When I think about the many powerful sermons that have been preached on God’s grace, the countless numbers of thought-provoking books that have been written on the subject, and the numerous beautiful songs that gave been composed about the unlimited and marvelous grace of God, one might wonder what else could be said on the subject of grace.
So — my disclaimer up front is: I am not writing as an expert on the subject who can “add” anything to what others have said or written. I’m just an ordinary person who has experienced the grace of an extraordinary God in my life and I want to share with others — or maybe just give a reminder — of some of the wonderful truths he has taught me–first from his Word, and then experientially in life. Grace, in its simplest terms, is undeserved favor–received from a holy and loving God, what we totally do not deserve or merit.
Often our first encounter with God’s grace is described as experiencing his “Saving Grace.” — grace that completely forgives our vilest sins when we believe in Jesus Christ and receive him as Savior. By that simple act of belief and faith, we come into a personal relationship with the Almighty God of the Universe. Isn’t that mind-boggling!! That same God who spoke creation into existence takes us into his family by a spiritual rebirth and he becomes our Father and we become his child — for all eternity. “But to all who did receive him, who believed in his name, he gave the right to become children of God.” (John 1:12 ESV) Awesome! But, as wonderful as that is, it is only the beginning of the grace he wants to make available to us.
Many years ago I was introduced to pastor and author, Max Lucado, (not literally–just to his books!) and was captivated by his giftedness in putting words on paper. I described him as an artist…who painted with words! One of his books written back in the 1990’s carried the long but expressive title and subtitle: God loves you just the way your are, but he refuses to leave you there — He wants you to be — Just Like Jesus.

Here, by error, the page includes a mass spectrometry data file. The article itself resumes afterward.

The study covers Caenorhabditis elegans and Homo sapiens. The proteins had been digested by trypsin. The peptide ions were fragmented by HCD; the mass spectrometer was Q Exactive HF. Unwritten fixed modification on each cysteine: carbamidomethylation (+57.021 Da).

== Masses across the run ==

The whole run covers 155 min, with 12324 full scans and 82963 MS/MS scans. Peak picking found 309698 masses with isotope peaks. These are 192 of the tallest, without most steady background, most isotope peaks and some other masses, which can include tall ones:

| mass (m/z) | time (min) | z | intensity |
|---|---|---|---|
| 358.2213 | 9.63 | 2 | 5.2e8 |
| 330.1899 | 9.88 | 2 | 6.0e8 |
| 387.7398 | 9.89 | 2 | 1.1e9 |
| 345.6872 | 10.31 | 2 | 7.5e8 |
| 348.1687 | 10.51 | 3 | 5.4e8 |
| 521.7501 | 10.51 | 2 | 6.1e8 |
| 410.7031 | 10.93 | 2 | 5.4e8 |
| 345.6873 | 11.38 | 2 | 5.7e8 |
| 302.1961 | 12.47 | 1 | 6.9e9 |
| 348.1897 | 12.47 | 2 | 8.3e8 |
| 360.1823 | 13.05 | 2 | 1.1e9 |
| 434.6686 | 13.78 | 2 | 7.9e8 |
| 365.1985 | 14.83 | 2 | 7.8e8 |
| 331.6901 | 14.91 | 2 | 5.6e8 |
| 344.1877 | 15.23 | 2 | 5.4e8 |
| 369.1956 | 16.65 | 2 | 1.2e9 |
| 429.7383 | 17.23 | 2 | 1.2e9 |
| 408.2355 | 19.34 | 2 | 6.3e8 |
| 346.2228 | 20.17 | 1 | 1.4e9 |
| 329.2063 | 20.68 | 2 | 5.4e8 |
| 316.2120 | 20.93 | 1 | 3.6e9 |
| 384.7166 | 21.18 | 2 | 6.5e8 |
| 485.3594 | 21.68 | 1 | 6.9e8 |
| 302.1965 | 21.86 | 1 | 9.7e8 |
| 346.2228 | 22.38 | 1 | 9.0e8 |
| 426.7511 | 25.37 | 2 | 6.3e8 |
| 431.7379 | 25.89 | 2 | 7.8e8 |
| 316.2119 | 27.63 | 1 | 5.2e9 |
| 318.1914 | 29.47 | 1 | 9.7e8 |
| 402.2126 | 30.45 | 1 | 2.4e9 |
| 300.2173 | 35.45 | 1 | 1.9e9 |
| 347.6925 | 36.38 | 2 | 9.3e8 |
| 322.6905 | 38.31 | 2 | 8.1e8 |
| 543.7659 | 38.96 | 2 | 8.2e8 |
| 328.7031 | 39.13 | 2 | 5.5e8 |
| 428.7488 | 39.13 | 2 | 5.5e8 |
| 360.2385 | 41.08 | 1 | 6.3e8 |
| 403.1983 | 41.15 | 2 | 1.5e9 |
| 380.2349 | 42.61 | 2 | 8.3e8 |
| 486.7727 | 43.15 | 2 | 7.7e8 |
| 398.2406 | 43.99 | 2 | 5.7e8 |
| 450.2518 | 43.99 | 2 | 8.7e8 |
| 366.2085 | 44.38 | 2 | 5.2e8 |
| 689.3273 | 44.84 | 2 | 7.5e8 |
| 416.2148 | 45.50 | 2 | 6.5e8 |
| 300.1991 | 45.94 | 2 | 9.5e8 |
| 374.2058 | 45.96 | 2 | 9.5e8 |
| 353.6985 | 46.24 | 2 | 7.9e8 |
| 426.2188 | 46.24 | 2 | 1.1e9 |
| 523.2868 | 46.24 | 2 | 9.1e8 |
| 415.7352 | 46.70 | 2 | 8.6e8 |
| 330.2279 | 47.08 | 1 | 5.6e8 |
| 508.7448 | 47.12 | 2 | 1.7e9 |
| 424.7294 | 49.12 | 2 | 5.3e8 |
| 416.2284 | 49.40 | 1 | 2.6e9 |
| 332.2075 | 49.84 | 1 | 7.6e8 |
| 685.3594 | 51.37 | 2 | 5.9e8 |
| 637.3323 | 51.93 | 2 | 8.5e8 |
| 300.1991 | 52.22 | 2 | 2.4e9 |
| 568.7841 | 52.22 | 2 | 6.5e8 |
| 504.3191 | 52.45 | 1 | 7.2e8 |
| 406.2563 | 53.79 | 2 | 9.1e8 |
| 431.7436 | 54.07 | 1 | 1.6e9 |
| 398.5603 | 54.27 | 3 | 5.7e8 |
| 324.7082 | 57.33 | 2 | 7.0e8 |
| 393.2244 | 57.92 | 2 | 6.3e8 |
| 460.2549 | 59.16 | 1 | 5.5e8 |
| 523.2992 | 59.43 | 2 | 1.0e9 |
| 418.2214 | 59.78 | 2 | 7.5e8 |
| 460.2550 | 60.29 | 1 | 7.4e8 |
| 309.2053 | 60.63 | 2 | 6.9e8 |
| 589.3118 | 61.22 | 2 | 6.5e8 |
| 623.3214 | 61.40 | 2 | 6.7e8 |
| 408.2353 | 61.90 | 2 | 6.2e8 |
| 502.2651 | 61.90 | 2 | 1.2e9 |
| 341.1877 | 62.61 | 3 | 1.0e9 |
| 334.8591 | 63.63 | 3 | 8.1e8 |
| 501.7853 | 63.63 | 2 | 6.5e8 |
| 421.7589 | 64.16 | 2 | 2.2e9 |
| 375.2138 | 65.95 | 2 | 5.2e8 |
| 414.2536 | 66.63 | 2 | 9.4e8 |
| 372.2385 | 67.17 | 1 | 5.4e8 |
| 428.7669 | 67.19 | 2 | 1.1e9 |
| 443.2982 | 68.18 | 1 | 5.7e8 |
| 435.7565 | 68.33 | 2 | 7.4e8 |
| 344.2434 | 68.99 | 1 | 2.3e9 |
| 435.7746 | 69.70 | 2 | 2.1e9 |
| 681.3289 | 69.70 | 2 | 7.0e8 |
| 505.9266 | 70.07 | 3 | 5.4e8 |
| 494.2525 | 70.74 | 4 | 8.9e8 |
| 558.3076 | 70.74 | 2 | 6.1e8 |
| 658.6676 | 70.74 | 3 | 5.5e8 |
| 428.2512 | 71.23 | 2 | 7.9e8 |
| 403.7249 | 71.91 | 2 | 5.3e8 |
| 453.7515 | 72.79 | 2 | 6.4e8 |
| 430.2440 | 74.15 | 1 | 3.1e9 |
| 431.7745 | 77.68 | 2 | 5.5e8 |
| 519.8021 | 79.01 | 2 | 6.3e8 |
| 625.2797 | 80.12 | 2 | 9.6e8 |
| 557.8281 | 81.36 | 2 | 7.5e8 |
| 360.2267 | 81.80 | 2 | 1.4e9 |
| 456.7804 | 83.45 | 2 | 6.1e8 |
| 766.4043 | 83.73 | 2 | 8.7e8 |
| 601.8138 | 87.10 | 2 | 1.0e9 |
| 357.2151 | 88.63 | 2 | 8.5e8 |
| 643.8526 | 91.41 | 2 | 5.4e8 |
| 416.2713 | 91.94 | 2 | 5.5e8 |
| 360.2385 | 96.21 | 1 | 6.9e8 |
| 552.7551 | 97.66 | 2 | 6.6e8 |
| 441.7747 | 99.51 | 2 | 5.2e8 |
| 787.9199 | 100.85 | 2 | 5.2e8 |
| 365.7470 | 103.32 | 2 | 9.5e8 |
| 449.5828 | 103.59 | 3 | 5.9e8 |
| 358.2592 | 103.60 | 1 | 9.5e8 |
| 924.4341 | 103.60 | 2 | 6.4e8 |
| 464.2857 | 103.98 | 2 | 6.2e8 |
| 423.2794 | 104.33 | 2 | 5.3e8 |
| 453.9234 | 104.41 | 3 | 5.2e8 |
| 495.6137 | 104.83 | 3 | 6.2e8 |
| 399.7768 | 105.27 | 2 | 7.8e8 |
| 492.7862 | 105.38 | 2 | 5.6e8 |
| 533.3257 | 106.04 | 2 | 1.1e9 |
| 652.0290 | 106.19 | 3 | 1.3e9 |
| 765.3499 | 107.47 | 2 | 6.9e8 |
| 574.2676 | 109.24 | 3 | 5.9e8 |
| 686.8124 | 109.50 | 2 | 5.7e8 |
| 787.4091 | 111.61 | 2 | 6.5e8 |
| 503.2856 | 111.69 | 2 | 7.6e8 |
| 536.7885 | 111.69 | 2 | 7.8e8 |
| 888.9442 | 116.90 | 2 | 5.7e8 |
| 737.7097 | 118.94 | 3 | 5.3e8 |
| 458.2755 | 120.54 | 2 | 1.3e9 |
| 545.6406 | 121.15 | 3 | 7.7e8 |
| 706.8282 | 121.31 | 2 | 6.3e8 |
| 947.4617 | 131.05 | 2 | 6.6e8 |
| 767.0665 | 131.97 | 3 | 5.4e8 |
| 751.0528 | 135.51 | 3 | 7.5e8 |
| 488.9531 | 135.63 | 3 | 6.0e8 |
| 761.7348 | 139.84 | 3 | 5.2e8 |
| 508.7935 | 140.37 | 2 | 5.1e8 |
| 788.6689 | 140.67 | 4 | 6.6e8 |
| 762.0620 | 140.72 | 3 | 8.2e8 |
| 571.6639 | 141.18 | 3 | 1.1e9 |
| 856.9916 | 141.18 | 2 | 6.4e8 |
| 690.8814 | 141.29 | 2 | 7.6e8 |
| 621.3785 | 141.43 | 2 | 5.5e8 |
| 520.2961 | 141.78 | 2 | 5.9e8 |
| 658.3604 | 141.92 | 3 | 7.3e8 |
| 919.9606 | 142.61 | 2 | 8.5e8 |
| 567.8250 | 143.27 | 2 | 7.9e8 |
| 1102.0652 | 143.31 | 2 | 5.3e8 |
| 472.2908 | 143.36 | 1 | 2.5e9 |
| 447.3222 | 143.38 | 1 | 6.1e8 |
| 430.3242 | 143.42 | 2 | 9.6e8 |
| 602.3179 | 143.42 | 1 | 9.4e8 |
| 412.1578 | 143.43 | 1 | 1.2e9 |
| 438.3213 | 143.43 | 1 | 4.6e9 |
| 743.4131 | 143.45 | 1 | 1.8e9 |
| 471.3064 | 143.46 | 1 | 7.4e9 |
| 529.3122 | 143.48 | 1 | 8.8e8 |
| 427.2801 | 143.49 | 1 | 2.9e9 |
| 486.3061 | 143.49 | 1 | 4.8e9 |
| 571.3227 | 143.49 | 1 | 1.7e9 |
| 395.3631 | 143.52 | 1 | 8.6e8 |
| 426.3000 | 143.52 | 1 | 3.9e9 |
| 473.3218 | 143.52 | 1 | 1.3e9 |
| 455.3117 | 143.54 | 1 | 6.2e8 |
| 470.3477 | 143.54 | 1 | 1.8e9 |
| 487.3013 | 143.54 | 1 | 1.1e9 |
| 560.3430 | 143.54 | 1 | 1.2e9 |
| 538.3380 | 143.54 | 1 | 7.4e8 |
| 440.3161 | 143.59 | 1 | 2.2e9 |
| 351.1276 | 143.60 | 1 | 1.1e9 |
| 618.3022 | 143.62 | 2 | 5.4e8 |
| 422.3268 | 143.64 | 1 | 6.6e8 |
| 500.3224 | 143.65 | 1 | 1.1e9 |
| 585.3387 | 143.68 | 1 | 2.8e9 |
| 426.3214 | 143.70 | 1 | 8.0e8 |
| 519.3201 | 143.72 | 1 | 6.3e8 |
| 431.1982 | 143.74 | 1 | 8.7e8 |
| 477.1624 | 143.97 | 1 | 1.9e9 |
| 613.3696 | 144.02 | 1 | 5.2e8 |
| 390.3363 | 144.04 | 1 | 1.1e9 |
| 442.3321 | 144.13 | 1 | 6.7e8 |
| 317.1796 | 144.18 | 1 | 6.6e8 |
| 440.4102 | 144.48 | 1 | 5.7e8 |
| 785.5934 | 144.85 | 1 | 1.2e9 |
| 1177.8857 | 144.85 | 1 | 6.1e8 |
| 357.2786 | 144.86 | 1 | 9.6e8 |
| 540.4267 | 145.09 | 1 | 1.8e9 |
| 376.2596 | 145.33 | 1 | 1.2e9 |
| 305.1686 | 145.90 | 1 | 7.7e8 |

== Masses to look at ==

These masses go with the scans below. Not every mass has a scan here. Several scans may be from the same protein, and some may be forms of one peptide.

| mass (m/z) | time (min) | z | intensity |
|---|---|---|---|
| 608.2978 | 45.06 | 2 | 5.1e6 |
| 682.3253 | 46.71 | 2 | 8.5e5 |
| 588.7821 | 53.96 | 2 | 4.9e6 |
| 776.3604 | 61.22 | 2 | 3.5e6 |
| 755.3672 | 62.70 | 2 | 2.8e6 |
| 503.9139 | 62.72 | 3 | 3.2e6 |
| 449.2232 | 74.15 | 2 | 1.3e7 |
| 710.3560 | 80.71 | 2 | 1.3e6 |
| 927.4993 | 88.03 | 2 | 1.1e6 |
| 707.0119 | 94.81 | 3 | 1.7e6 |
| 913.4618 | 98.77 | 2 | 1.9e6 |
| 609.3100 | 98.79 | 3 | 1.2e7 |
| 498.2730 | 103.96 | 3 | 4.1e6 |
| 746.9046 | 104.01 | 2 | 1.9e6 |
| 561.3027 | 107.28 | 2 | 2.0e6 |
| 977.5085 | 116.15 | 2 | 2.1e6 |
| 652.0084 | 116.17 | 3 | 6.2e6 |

That title so aptly describes first, God’s Saving Grace but then, the next step in God’s journey of grace in our lives–His Sanctifying Grace. God’s purpose for every child of his is that they become “just like Jesus.” (Romans 8:29) And, his transforming sanctifying grace makes that possible. The process begins by making us a totally new person. “Therefore, if anyone is in Christ, he is a new creation. The old has passed away; behold, the new has come.” (2 Corinthians 5:17 ESV.) We have new purpose in life; “…and he died for all, that those who live might no longer live for themselves, but for him who for their sake died and was raised.” (2 Corinthians 5:15 ESV)
God speaks very clearly on how his grace is to be applied to our lives to transform us and enable us to live godly lives. “For the grace of God has appeared, bringing salvation for all people, training us to renounce ungodliness and worldly passions and to live self-controlled, upright lives in this present age.” (Titus 2:11 ESV) “The Lord knows those who are his, and, ‘Let everyone who names the names of the Lord depart from iniquity.” (2 Timothy 2:19 ESV) God makes very clear the direction our lives are to take because of his sanctifying grace.
I wish God would just reach down and give us a “holy zap” of sanctifying grace and instantly make us into godly, self-controlled persons, always choosing to “depart from iniquity.”
But, if we’ve been a Christian longer than one week, we know it doesn’t work that way. Sanctifying Grace is a journey toward becoming “just like Jesus” but God has promised he will not give up on us, but at the “day of Jesus Christ,” he will bring the good work he has done in us to completion. (Philippians 1:6 ESV) But… the journey is a joint venture between us and God. God will be faithful on his part, but I must also be responsibly faithful on my part. More about that later.
Okay, I’ve already broken all the “writing tight” rules so will sign off for now and save more for the next blog. We’ll also ask ourselves the question: “What is ‘cheap grace’ and am I ever guilty of turning God’s rich grace into ‘cheap grace’?